As the campaign to legalize same-sex civil marriage gains momentum across the country, opponents are employing new tactics to defend the status quo. Chief among those is the claim that legalizing same-sex marriage will infringe on the religious freedom of those who oppose the practice on theological grounds.
As a both a devout Catholic and a supporter of marriage equality, I would like to believe that the rights of my more conservative co-religionists and my lesbian, gay, bisexual and transgender friends can be reconciled through careful legislative draftsmanship. However, the bishops of my church and their allies have demonstrated no interest in reconciliation. Rather, they have taken an uncompromising stand based on principles that they readily ignore at other times, and blurred the distinction between freedom and entitlement in troubling ways.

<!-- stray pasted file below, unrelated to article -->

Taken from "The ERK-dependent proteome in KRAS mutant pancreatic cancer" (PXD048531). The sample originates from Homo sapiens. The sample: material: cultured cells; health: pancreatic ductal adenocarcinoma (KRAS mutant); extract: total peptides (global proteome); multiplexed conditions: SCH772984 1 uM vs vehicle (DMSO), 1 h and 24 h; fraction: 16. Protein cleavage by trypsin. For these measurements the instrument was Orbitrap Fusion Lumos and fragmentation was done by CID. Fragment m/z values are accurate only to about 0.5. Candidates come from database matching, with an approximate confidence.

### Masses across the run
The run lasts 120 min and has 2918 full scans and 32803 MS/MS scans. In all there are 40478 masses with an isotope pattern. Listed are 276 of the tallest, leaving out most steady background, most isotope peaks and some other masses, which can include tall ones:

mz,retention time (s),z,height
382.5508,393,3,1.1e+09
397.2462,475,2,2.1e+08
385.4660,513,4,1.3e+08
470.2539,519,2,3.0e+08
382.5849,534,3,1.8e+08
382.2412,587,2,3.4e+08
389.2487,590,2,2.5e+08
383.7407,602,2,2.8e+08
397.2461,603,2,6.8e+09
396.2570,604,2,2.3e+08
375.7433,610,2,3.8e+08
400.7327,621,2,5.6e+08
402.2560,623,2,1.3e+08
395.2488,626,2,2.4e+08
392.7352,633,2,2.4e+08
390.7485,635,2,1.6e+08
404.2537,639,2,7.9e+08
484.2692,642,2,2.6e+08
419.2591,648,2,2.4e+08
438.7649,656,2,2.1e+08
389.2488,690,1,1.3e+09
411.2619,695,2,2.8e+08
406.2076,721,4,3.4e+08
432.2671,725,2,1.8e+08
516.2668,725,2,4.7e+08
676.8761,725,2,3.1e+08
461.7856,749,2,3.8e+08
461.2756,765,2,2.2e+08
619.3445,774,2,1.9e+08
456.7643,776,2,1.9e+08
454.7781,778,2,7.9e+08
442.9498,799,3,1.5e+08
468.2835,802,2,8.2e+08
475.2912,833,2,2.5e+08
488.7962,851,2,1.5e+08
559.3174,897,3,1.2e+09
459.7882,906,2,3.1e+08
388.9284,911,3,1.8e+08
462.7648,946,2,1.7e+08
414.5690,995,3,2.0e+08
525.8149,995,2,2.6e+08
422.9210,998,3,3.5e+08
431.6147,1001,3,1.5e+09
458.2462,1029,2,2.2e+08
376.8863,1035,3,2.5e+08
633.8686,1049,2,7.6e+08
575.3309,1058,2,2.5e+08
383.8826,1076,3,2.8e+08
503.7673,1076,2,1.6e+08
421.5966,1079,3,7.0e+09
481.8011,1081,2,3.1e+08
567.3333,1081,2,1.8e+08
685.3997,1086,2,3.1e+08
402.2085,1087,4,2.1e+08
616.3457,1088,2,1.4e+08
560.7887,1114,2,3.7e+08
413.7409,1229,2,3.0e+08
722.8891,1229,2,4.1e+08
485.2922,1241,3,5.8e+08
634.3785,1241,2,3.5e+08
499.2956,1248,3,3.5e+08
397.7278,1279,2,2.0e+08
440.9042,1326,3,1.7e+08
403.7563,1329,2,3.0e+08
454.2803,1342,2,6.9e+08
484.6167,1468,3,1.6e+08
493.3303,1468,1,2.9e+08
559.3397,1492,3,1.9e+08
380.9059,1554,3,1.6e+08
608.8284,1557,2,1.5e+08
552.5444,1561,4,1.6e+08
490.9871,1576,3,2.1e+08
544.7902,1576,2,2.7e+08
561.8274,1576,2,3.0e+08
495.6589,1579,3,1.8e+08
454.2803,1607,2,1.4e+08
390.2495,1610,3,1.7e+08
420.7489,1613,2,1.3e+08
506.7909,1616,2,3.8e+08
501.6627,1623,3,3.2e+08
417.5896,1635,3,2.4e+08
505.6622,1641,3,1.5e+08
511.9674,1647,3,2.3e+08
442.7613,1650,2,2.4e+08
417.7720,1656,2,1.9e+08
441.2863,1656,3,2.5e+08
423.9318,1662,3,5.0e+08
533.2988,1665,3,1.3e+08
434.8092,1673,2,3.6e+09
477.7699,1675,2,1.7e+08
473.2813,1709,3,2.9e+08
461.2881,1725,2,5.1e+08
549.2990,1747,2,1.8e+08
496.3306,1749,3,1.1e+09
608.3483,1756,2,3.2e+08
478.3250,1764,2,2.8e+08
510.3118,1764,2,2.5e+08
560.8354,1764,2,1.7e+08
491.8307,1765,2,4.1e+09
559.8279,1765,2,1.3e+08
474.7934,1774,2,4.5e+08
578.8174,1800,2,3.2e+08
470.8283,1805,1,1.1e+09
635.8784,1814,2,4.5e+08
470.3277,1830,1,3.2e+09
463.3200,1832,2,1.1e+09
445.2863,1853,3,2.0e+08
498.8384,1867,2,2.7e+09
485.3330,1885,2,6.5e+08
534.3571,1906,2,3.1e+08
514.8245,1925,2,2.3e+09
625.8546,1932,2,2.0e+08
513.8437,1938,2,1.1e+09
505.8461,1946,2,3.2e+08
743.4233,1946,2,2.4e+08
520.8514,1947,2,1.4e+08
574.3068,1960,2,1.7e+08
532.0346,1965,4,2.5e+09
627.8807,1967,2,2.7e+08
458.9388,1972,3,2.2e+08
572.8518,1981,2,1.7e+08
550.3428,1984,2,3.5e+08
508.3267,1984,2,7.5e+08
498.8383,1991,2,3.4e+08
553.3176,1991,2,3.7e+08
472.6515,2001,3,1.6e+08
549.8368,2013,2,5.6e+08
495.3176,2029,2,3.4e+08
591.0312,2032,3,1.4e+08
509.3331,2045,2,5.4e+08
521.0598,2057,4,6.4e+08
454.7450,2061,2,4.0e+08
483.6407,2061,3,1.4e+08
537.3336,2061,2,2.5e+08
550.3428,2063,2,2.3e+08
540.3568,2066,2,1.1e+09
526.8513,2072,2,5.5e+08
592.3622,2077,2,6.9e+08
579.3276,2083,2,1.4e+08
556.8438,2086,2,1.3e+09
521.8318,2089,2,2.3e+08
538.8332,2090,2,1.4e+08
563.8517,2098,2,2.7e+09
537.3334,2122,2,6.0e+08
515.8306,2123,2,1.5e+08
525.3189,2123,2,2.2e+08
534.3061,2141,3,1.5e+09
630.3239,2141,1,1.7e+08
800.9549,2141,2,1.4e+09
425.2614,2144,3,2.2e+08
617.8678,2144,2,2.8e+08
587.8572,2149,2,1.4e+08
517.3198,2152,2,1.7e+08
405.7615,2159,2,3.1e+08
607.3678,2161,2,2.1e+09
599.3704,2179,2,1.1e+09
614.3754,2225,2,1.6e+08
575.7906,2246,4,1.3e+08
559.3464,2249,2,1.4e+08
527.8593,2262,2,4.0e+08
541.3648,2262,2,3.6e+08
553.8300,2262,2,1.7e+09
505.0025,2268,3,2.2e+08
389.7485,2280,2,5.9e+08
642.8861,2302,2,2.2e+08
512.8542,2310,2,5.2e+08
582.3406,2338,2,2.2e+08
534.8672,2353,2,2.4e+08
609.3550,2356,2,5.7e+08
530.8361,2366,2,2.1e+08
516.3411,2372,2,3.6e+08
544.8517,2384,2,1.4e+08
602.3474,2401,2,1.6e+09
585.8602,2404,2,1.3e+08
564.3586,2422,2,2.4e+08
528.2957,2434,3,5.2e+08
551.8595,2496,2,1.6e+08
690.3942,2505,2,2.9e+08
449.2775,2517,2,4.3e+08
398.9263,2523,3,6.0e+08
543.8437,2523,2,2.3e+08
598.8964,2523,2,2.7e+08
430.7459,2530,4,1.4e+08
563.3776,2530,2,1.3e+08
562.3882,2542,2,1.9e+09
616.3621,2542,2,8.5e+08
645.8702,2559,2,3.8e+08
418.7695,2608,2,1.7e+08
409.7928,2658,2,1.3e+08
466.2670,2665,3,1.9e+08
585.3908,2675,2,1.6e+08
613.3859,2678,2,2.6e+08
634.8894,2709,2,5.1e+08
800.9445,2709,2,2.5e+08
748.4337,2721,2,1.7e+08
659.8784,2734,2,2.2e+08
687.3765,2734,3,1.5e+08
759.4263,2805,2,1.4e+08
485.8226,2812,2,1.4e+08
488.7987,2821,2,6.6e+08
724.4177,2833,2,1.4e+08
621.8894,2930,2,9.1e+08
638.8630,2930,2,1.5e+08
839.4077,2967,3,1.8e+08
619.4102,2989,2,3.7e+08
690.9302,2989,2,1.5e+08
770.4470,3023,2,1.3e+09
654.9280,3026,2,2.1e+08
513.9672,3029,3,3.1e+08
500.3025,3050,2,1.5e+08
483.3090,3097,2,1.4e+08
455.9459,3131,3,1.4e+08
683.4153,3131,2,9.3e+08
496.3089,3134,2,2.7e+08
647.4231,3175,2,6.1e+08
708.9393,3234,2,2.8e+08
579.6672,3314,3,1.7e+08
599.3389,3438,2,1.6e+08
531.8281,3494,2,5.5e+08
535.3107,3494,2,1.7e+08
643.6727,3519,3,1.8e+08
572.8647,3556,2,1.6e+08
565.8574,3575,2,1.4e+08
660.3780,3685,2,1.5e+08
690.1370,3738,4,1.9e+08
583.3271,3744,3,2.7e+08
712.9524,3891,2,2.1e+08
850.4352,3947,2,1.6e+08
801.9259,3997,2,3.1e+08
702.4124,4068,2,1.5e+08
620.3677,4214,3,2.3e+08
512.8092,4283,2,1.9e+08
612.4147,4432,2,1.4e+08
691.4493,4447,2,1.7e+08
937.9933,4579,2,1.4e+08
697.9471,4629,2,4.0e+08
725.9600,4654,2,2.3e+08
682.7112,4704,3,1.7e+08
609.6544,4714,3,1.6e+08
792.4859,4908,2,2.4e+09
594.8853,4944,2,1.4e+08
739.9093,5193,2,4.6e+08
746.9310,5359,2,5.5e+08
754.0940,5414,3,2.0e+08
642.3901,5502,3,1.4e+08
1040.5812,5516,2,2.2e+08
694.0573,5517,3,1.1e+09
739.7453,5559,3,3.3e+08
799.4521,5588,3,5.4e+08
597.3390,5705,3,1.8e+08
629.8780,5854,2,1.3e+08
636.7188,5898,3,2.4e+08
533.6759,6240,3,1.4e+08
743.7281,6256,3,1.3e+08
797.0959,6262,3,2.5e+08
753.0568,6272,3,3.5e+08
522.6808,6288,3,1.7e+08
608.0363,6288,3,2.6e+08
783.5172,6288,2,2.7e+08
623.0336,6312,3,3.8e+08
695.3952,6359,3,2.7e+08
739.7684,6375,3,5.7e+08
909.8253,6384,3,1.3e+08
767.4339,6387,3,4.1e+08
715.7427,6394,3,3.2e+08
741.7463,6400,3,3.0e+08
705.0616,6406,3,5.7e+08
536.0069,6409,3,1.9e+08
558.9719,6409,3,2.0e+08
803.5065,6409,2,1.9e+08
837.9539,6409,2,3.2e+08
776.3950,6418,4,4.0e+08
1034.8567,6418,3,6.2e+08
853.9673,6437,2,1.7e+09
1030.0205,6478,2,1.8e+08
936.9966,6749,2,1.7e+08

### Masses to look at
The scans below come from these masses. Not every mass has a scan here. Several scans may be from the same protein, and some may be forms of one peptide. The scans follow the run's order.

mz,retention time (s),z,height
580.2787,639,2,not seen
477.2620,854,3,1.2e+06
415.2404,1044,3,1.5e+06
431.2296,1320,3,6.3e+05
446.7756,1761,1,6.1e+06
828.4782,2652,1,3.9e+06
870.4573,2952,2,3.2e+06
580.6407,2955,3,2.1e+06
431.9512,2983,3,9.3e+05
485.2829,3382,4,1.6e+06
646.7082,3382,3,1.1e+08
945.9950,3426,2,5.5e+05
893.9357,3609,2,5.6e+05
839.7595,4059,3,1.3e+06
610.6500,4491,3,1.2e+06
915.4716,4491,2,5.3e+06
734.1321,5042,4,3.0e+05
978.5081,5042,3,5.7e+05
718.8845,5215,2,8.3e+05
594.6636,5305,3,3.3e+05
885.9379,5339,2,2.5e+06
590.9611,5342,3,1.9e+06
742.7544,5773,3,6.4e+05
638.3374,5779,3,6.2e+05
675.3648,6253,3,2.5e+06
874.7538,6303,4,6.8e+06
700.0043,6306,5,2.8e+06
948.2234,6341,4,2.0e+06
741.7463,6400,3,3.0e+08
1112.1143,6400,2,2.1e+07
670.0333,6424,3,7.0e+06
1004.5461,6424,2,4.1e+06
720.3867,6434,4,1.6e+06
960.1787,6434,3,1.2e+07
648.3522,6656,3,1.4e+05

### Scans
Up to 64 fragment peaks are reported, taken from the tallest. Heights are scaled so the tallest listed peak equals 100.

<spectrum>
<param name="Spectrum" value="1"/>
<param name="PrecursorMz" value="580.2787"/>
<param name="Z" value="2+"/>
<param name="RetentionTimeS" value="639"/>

To be taken seriously, appeals to religious freedom must be rooted in consistent teaching and practice. The arguments advanced by opponents of marriage equality do not meet this standard.The Catholic Church, for instance, recognizes only marriages conducted under its own auspices. It does not recognize marriage after divorce, unless the partner seeking to remarry has obtained an annulment. By Catholic standards, then, most of the marriages in this country are null and void.